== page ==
The video issue is a great example of how often sheer practicality can override ideology. While AMD naturally has video decoding hardware, the Xvba/VAAPI interface was a mess, which did in fact work sometimes, but it was painful to set up. Of course, all this time I was also using binary drivers on AMD to enable all the best features.

On the other hand, it must be remembered that AMD also supports open driver development, which is especially important for older GPUs. Moreover, I still use a couple of 7970s — the efficiency is on par or better than Maxwell in many applications. Having both major GPU vendors in my setup keeps things in balance in many ways, further preventing me from going down the fanboy alley.

<18:12 EEST> The one programming project that's been taking up my time since late October has recently come out with a public name: DNaLS. There is not much more to tell about it here, except perhaps its origin as an extra question in the Number Theory 2 course, which kind of got out of hand. A coursemate even started a more traditional/theoretical Bachelor's thesis on it, completely independent of me, so this is definitely an exciting problem for a lot of people. If nothing more, it has been a fun exercise in coding a distributed client/server system, drawing on my experiences with Primetools and the various Bitcoin projects. I even ended up with a new machine partly because of it :-j

Math and programming aside, you may recall the epic KEHY event that was arguably the culmination of this year's theatre life for me and many others. However, it was probably not the ultimate highlight of my theatre year. That award goes to Kansannäyttämö, who also hosted a similar "first annual" pre-Xmas gala on December 19, recapping the past productions. While the gala/party was a blast per se, not the least due to the more intimate setting limited to our single theatre, it was a major event for me as a stage pianist. In a way, it was one of the largest all-time musical gigs for me, with over 20 songs on my playlist. This included a couple of popular songs rehearsed with two singers during the preceding few days: Winter by Tori Amos, Snow by Cæcilie Norby, and last but not least-known Eternal Flame. Such cooperations are always more interesting and fruitful than soloing, and I now appreciate all of these songs on several new levels.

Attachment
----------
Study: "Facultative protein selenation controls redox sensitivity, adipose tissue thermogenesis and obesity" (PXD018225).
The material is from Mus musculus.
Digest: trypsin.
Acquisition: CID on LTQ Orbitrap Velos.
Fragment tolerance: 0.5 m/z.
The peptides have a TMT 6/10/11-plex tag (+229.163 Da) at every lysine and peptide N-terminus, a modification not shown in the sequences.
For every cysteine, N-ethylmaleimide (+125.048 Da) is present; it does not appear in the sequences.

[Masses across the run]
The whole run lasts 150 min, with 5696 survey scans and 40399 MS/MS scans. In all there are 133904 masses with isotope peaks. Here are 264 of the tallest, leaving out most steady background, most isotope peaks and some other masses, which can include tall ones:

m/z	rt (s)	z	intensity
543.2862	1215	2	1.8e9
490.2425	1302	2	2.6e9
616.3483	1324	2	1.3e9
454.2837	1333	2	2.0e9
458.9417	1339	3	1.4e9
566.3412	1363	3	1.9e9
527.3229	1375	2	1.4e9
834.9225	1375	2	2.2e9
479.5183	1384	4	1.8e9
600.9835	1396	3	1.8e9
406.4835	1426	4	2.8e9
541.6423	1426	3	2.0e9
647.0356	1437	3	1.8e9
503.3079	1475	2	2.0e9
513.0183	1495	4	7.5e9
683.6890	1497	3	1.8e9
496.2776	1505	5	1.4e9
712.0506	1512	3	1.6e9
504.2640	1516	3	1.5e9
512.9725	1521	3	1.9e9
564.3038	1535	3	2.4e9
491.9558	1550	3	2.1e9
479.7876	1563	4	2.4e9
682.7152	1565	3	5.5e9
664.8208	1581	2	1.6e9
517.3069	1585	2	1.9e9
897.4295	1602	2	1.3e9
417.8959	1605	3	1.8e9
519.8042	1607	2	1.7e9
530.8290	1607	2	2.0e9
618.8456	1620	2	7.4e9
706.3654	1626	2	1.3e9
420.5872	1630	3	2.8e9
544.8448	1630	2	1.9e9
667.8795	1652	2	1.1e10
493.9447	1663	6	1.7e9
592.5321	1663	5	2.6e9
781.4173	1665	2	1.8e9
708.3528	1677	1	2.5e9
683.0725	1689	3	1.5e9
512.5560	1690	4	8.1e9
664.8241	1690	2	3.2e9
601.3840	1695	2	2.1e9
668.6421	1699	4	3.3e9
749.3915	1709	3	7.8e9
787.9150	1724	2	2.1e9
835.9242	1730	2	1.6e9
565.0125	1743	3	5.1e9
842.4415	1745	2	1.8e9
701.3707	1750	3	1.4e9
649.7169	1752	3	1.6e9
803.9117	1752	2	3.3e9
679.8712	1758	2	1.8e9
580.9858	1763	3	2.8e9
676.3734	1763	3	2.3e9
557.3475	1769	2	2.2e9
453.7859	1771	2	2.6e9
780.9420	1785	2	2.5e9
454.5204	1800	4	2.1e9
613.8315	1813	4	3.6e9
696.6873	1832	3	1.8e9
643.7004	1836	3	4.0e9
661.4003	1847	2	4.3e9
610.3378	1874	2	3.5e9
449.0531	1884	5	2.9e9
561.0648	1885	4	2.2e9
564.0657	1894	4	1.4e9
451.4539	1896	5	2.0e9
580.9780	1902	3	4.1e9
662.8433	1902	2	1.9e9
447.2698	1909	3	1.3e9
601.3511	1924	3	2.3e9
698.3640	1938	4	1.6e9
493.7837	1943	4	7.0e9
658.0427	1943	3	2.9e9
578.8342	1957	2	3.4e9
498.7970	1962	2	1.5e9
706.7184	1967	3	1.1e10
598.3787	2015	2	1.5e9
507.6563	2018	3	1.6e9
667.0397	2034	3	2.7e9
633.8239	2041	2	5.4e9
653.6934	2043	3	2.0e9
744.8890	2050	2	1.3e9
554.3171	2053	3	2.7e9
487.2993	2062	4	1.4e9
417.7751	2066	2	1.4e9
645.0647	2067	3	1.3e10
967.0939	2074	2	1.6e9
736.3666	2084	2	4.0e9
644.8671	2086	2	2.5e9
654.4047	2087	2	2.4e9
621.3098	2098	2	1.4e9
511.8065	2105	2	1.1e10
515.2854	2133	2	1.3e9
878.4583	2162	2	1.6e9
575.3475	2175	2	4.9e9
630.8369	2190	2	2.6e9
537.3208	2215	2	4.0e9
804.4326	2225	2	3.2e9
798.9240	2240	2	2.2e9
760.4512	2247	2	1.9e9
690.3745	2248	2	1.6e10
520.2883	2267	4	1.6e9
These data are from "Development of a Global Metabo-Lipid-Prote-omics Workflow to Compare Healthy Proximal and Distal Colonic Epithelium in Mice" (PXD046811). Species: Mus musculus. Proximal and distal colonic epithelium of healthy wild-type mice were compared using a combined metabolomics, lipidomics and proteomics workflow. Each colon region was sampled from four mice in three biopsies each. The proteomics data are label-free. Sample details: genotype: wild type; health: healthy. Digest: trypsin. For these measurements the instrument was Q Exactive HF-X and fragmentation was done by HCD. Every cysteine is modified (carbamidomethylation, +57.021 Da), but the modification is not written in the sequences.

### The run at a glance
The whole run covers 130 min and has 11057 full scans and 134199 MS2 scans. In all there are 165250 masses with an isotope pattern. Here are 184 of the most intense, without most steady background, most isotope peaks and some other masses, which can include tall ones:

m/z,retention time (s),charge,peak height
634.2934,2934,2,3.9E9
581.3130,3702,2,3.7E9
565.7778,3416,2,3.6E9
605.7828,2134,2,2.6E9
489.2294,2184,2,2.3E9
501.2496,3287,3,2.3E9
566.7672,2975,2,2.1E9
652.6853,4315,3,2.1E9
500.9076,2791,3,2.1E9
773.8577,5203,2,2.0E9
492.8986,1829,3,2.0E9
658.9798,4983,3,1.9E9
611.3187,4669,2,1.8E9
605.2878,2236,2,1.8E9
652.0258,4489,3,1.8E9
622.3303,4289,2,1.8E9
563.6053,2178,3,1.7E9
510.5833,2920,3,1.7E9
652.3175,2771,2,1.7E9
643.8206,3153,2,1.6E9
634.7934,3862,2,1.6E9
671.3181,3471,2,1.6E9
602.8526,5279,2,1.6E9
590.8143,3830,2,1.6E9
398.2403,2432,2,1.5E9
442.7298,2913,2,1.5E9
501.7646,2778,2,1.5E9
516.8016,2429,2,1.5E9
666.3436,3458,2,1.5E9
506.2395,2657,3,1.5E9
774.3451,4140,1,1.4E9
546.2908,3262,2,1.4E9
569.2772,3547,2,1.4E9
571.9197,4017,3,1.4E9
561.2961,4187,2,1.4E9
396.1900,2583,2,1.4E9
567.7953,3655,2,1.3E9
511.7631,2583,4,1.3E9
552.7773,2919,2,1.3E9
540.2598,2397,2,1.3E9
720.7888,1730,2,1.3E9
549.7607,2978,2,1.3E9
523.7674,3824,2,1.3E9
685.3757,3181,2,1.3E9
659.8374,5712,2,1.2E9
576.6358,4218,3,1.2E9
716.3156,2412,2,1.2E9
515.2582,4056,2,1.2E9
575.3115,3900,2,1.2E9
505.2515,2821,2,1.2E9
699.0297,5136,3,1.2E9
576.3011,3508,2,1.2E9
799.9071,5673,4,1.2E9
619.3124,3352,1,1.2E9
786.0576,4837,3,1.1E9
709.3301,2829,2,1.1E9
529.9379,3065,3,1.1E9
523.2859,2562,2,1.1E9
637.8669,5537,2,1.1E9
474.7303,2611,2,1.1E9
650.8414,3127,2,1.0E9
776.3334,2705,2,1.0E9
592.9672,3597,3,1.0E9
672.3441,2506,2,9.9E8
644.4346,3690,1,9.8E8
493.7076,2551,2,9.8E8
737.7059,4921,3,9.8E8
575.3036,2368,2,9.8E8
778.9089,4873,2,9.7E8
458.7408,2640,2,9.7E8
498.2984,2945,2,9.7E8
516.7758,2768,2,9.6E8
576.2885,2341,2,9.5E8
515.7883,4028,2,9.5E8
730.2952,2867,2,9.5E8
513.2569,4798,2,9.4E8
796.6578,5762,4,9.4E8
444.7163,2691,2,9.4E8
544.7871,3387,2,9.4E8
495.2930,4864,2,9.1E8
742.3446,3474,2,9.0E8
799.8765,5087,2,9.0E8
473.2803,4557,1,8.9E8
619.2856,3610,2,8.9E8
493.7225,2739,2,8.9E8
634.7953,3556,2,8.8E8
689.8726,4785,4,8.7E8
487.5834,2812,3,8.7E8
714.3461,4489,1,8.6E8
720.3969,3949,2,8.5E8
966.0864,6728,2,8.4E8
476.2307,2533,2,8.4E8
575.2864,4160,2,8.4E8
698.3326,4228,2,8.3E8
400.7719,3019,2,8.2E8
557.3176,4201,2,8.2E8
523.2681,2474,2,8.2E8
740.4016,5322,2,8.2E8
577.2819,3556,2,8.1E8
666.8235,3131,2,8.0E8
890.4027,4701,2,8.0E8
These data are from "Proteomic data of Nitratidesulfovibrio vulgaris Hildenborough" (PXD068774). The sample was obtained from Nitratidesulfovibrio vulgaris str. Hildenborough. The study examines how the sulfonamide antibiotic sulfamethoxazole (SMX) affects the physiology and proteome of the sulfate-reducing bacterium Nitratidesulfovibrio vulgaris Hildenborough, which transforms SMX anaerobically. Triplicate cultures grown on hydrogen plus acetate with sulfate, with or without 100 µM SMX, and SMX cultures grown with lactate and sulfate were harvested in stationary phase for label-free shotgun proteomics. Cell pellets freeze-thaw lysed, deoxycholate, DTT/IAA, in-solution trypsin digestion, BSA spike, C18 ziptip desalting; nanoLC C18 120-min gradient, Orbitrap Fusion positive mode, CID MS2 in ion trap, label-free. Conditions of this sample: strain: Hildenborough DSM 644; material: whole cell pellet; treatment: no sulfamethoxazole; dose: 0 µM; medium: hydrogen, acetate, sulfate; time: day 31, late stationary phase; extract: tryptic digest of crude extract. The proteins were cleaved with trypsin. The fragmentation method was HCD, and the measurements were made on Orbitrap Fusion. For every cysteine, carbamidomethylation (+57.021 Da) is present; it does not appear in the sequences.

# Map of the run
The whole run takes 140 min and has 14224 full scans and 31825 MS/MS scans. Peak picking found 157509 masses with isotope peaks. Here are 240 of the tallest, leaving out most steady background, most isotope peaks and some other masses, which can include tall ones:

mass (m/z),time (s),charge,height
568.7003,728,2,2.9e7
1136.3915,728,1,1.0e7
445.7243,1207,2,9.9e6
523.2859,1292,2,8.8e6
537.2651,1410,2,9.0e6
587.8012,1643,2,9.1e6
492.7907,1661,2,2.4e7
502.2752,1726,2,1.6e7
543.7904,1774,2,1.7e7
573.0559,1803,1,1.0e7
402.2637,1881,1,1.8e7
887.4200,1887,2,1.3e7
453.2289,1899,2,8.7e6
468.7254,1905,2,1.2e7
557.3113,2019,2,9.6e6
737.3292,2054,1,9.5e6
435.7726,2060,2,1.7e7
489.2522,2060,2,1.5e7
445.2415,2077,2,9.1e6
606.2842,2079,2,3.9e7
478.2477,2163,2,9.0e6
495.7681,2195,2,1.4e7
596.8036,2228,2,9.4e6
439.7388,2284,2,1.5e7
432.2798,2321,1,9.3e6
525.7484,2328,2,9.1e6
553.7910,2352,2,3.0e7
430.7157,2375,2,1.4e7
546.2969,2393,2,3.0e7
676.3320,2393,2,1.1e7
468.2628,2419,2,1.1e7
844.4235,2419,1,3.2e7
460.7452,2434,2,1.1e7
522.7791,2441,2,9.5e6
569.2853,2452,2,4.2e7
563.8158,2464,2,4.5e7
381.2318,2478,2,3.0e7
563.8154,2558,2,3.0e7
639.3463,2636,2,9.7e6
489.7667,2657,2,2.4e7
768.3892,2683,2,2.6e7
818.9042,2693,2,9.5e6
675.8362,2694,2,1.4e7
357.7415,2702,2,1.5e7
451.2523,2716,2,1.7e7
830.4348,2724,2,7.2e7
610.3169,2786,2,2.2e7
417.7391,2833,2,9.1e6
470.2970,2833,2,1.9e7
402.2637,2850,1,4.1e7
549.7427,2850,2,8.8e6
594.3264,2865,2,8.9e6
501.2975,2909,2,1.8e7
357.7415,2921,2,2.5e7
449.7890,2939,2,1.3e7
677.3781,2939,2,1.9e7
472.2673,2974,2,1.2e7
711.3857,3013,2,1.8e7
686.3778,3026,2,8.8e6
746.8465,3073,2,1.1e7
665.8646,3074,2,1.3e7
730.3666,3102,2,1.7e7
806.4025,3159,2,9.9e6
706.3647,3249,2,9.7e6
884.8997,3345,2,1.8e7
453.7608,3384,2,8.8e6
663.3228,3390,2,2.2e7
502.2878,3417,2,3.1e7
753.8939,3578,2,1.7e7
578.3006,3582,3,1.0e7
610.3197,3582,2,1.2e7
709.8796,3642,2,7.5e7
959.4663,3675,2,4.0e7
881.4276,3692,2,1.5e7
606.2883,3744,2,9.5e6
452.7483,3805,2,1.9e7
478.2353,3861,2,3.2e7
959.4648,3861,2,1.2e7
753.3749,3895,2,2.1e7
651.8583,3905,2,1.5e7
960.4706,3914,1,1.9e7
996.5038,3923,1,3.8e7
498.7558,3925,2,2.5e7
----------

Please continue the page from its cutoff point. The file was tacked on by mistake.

This apex of a career also marked the end for my theatrical endeavours, at least for now. It seems my cycle of interest usually lasts for about two years, but this time I've really had it with the struggle to focus on math and coding as well as the artistic stuff. I might as well try and settle for math for now, even though it may not be the greatest recipe for a balanced life.

<19:43 EEST> Finally, Christmas. Something I have not enjoyed in years, but this has been one of the worst in several metrics. Having reflected upon the issues of my family Christmas for these few days, I notice a more general pattern emerging in connection with other annual traditions.

For years after years, I have maintained a general contempt for all festivities calendrical: Oh, look, it is May 1st, or Dec 24th, or something, and that means we are going to have a good time, even if we don't feel like it. I think as a Finn I have first come to view these as an empty excuse to get drunk and do something stupid, but surely there are more profound issues at hand.

I guess if I were of a more social type, I could see my relatives more often outside these formal settings, and actually meet them for real. But I could also ask why we put up with these strict traditions. To me, the real sadness is that the traditionalists do not seem to believe in their rituals any more than me, but they simply have to keep doing it, year after year, for the sake of tradition. And it is that kind of thinking that gets the most rage out of me — not using your brain.

For a mild example, consider the line "It's OK for you to join us in the church even if you're not a member, at least you could sing". To me, this seems like the church-goers are trivializing their own faith by trying to be too all-encompassing (which, of course, is a much more general problem in the major religions, IMHO). They are making it just another empty tradition that everyone can follow because it doesn't really mean anything.

Risto A. Paju